He may be a wanted fugitive, but Edward Snowden is still a worthy hire in the eyes of many around the world.
The former National Security Agency contractor was elected Tuesday to the role of student rector at Glasgow University in Scotland, where he would represent more than 20,000 students for the next three years.
Students backing the “Snowden for rector” cause believed electing him to the position would send a loud, international message about government surveillance.
“Having Edward Snowden as rector would give us a megaphone with which we can project our views to a global audience particularly on the issue of state surveillance and the very valid and welcome role of whistle-blowers in a democracy,” student and spokesman Chris Cassells told Scotland’s The Herald over the weekend.
The rector position has previously been held by several notable people, including Nelson Mandela’s wife, Winnie, and Mordechai Vanunu, a former Israeli nuclear technician, as well as Adam Smith and Edmund Burke, 18th-century thinkers who remain mainstays in economic and philosophic discourse.
The selection isn’t the first gig Snowden has earned since leaking some 1.7 million top-secret government documents to a handful of journalists last year. Last month, the Freedom of the Press Foundation announced Snowden’s appointment to its board of directors, a cohort that already included Snowden allies Glenn Greenwald and Laura Poitras, as well as the actor John Cusack. Snowden’s lawyer also told reporters last year that Snowden had taken a digital maintenance job with a Russian website.
Snowden is currently somewhere in Russia, where he has been living since the country granted him asylum last year.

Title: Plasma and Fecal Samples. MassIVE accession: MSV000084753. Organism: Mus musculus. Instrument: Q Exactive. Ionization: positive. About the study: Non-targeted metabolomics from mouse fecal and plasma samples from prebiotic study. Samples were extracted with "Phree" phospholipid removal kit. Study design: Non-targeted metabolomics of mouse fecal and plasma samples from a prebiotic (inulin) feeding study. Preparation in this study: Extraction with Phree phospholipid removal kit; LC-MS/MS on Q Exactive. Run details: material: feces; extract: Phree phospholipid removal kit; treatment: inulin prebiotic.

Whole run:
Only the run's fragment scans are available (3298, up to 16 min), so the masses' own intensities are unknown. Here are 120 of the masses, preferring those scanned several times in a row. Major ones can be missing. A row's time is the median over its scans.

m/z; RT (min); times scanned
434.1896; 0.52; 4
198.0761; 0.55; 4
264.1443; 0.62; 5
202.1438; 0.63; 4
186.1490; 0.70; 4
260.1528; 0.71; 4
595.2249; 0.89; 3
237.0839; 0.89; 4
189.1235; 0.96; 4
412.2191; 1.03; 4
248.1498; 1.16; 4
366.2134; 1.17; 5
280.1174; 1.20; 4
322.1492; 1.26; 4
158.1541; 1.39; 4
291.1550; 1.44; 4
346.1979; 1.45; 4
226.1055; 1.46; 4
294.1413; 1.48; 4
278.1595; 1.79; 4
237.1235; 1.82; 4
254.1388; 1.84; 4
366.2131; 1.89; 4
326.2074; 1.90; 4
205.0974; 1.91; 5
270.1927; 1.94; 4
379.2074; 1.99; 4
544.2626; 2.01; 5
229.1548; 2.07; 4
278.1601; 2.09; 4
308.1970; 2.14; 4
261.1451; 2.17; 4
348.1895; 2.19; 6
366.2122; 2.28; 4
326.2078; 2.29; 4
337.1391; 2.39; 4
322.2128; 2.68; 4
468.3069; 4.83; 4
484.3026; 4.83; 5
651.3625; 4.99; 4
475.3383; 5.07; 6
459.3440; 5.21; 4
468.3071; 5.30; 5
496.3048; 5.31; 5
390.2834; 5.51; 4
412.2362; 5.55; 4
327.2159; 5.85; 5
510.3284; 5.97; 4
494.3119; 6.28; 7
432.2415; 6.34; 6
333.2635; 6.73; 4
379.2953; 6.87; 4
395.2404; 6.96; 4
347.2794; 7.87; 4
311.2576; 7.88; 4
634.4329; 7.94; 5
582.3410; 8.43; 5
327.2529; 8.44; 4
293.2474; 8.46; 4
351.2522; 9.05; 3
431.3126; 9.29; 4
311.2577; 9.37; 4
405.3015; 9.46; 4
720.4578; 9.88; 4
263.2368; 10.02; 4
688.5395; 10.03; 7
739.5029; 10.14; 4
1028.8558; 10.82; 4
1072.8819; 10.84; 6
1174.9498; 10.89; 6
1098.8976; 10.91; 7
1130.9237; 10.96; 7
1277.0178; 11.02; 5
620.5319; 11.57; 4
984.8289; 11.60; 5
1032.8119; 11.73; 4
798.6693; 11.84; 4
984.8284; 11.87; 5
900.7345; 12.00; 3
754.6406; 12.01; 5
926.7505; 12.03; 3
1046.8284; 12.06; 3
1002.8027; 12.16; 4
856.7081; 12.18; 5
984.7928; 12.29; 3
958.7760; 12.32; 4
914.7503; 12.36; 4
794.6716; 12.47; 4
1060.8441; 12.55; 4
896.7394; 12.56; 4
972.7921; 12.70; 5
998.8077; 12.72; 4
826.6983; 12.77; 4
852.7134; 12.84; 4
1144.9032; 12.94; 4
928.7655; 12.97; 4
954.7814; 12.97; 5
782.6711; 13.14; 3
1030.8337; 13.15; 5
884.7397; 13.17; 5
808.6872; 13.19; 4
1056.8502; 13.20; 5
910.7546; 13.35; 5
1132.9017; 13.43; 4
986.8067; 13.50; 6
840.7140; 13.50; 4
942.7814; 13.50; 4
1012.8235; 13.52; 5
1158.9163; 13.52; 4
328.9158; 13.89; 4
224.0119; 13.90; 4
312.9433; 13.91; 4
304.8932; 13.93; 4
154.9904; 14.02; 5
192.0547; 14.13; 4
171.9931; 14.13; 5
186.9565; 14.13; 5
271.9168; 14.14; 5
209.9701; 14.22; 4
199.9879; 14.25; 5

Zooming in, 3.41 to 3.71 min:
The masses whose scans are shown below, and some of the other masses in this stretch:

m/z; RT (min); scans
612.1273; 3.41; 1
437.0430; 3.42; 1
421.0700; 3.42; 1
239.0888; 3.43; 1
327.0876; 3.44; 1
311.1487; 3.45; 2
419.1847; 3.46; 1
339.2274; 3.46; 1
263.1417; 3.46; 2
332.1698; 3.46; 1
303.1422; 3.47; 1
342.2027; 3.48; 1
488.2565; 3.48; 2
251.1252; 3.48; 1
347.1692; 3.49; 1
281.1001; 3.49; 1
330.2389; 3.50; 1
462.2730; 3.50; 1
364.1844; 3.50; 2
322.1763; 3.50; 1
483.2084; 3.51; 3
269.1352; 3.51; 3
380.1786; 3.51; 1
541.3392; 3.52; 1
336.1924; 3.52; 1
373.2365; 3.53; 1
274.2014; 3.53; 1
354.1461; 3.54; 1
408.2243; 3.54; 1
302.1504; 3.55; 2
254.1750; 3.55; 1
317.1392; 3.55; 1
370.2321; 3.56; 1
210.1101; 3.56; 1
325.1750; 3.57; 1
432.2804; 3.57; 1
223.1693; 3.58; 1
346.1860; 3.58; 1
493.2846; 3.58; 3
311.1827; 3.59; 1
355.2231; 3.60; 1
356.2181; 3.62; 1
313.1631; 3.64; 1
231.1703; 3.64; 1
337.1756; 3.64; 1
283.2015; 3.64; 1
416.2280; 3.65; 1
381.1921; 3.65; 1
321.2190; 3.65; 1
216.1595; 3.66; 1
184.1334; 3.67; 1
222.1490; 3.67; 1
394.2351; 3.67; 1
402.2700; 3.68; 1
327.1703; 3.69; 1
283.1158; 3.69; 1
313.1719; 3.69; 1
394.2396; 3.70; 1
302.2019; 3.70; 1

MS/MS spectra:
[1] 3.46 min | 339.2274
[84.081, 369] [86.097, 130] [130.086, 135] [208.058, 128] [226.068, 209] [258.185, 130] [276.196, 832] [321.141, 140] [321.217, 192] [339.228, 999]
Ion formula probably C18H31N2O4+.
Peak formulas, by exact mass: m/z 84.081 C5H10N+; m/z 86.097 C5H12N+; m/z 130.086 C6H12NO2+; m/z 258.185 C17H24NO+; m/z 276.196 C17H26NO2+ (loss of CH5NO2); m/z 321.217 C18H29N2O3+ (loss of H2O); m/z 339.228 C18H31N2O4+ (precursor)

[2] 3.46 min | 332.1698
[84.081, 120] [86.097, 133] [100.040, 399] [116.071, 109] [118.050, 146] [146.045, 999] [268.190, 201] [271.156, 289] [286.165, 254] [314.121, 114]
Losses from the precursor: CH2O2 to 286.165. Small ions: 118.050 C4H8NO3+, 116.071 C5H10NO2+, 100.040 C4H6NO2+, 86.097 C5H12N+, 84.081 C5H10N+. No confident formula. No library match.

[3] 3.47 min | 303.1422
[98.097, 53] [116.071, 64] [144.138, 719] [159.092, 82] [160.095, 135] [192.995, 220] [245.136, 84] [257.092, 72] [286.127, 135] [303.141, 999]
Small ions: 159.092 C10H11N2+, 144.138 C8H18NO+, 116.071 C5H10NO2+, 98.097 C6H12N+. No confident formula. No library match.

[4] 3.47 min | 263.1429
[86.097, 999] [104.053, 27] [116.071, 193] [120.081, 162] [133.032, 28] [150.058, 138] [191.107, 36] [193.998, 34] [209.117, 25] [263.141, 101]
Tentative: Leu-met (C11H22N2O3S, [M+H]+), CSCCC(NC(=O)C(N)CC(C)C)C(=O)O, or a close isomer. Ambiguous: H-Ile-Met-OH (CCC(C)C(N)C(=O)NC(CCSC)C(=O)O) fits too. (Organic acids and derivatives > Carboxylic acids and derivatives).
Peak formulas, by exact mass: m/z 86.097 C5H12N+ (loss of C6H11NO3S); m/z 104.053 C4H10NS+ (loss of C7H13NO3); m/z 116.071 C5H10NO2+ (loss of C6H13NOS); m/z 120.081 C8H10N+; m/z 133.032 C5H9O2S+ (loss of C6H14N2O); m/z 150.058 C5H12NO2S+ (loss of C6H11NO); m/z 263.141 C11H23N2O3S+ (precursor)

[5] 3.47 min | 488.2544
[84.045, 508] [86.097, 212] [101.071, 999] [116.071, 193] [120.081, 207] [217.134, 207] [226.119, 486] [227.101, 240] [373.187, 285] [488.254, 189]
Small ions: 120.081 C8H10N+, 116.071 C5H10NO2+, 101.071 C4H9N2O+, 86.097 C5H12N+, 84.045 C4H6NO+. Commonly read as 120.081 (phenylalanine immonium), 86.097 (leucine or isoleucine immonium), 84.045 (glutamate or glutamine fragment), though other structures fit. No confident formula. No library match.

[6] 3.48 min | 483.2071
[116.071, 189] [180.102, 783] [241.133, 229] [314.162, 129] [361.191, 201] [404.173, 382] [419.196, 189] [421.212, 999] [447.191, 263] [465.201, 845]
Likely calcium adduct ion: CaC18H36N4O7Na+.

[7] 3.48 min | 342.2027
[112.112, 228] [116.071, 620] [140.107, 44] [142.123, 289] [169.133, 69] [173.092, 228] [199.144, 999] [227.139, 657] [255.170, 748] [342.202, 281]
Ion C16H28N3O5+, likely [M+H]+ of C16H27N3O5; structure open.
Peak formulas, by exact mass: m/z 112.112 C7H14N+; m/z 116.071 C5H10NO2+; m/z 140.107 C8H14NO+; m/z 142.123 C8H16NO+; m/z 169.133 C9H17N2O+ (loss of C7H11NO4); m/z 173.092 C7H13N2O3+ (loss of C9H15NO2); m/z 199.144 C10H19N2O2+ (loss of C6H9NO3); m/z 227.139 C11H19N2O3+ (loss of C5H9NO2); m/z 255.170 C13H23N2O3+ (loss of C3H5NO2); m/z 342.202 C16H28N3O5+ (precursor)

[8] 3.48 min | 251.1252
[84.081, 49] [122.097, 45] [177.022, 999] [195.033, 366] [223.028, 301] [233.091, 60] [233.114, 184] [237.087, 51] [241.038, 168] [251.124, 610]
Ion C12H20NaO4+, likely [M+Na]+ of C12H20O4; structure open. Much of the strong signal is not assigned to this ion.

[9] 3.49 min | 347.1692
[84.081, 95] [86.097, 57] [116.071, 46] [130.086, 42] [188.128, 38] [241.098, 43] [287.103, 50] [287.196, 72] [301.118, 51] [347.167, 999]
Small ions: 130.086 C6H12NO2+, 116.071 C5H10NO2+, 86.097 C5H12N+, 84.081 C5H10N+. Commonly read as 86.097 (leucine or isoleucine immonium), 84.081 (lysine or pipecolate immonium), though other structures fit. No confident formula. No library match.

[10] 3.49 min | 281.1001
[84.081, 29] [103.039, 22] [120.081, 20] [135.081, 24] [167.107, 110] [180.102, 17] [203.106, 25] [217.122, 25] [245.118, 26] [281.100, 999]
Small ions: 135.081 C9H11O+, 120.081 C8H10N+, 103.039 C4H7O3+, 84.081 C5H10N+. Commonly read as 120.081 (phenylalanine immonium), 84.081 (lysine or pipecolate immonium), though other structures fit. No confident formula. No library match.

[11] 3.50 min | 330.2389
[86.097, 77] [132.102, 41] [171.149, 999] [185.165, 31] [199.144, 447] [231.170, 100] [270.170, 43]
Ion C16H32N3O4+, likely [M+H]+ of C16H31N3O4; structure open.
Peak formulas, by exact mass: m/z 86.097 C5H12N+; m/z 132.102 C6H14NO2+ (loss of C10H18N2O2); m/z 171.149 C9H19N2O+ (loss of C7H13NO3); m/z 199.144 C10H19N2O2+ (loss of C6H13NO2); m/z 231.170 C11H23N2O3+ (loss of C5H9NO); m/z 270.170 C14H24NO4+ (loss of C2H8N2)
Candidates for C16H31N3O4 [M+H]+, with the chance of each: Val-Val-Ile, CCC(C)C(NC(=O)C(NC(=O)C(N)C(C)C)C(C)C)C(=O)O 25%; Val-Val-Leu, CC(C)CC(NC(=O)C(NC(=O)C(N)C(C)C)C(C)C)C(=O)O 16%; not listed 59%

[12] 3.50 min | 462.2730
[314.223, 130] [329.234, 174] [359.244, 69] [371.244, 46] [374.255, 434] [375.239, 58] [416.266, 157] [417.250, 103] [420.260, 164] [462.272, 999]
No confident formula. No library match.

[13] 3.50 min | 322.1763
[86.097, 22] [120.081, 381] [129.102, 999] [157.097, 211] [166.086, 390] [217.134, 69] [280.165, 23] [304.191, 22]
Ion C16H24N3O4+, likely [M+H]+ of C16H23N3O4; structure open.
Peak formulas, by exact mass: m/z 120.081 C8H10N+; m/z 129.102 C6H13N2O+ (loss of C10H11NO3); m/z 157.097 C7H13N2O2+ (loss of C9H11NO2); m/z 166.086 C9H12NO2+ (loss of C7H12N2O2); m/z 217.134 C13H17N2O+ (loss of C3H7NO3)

What We're Following See More »
Hillary Clinton's transition team has in place strict rules to limit the influence that lobbyists could have "in crafting the nominee’s policy agenda." The move makes it unlikely, at least for now, that Clinton would overturn Obama's executive order limiting the role that lobbyists play in government
Federal employees from 14 agencies have given nearly $2 million in campaign donations in the presidential race thus far, and 95 percent of the donations, totaling $1.9 million, have been to the Clinton campaign. Employees at the State Department, which Clinton lead for four years, has given 99 percent of its donations to the Democratic nominee.
Trying to save control of the Senate, the Senate Leadership Fund, a super PAC with ties to Majority Leader Mitch McConnell, is spending $25 million on six races over the last two weeks of the race. Republicans have been consistently outspent in a majority of the Senate races this cycle. Aside from spending in Nevada, all the spending will come in defense of Republican-held seats.
In an NBC News interview, Defense Secretary Ash Carter said the campaign against ISIS will expand to its headquarters in Raqqa in the "next few weeks." He also reiterated that U.S. forces will not be part of any occupation of territory should it be retaken from ISIS.
Priorities USA, the super PAC aligned with the Clinton campaign, which has already gotten involved in two Senate races, is now expanding into House races. The group released a 30 second spot which serves to hit Donald Trump and Iowa Rep. Rod Blum, who is in a tough race to win re-election in Iowa's first congressional district. The super PAC's expansion into House and Senate races shows a high level of confidence in Clinton's standing against Trump.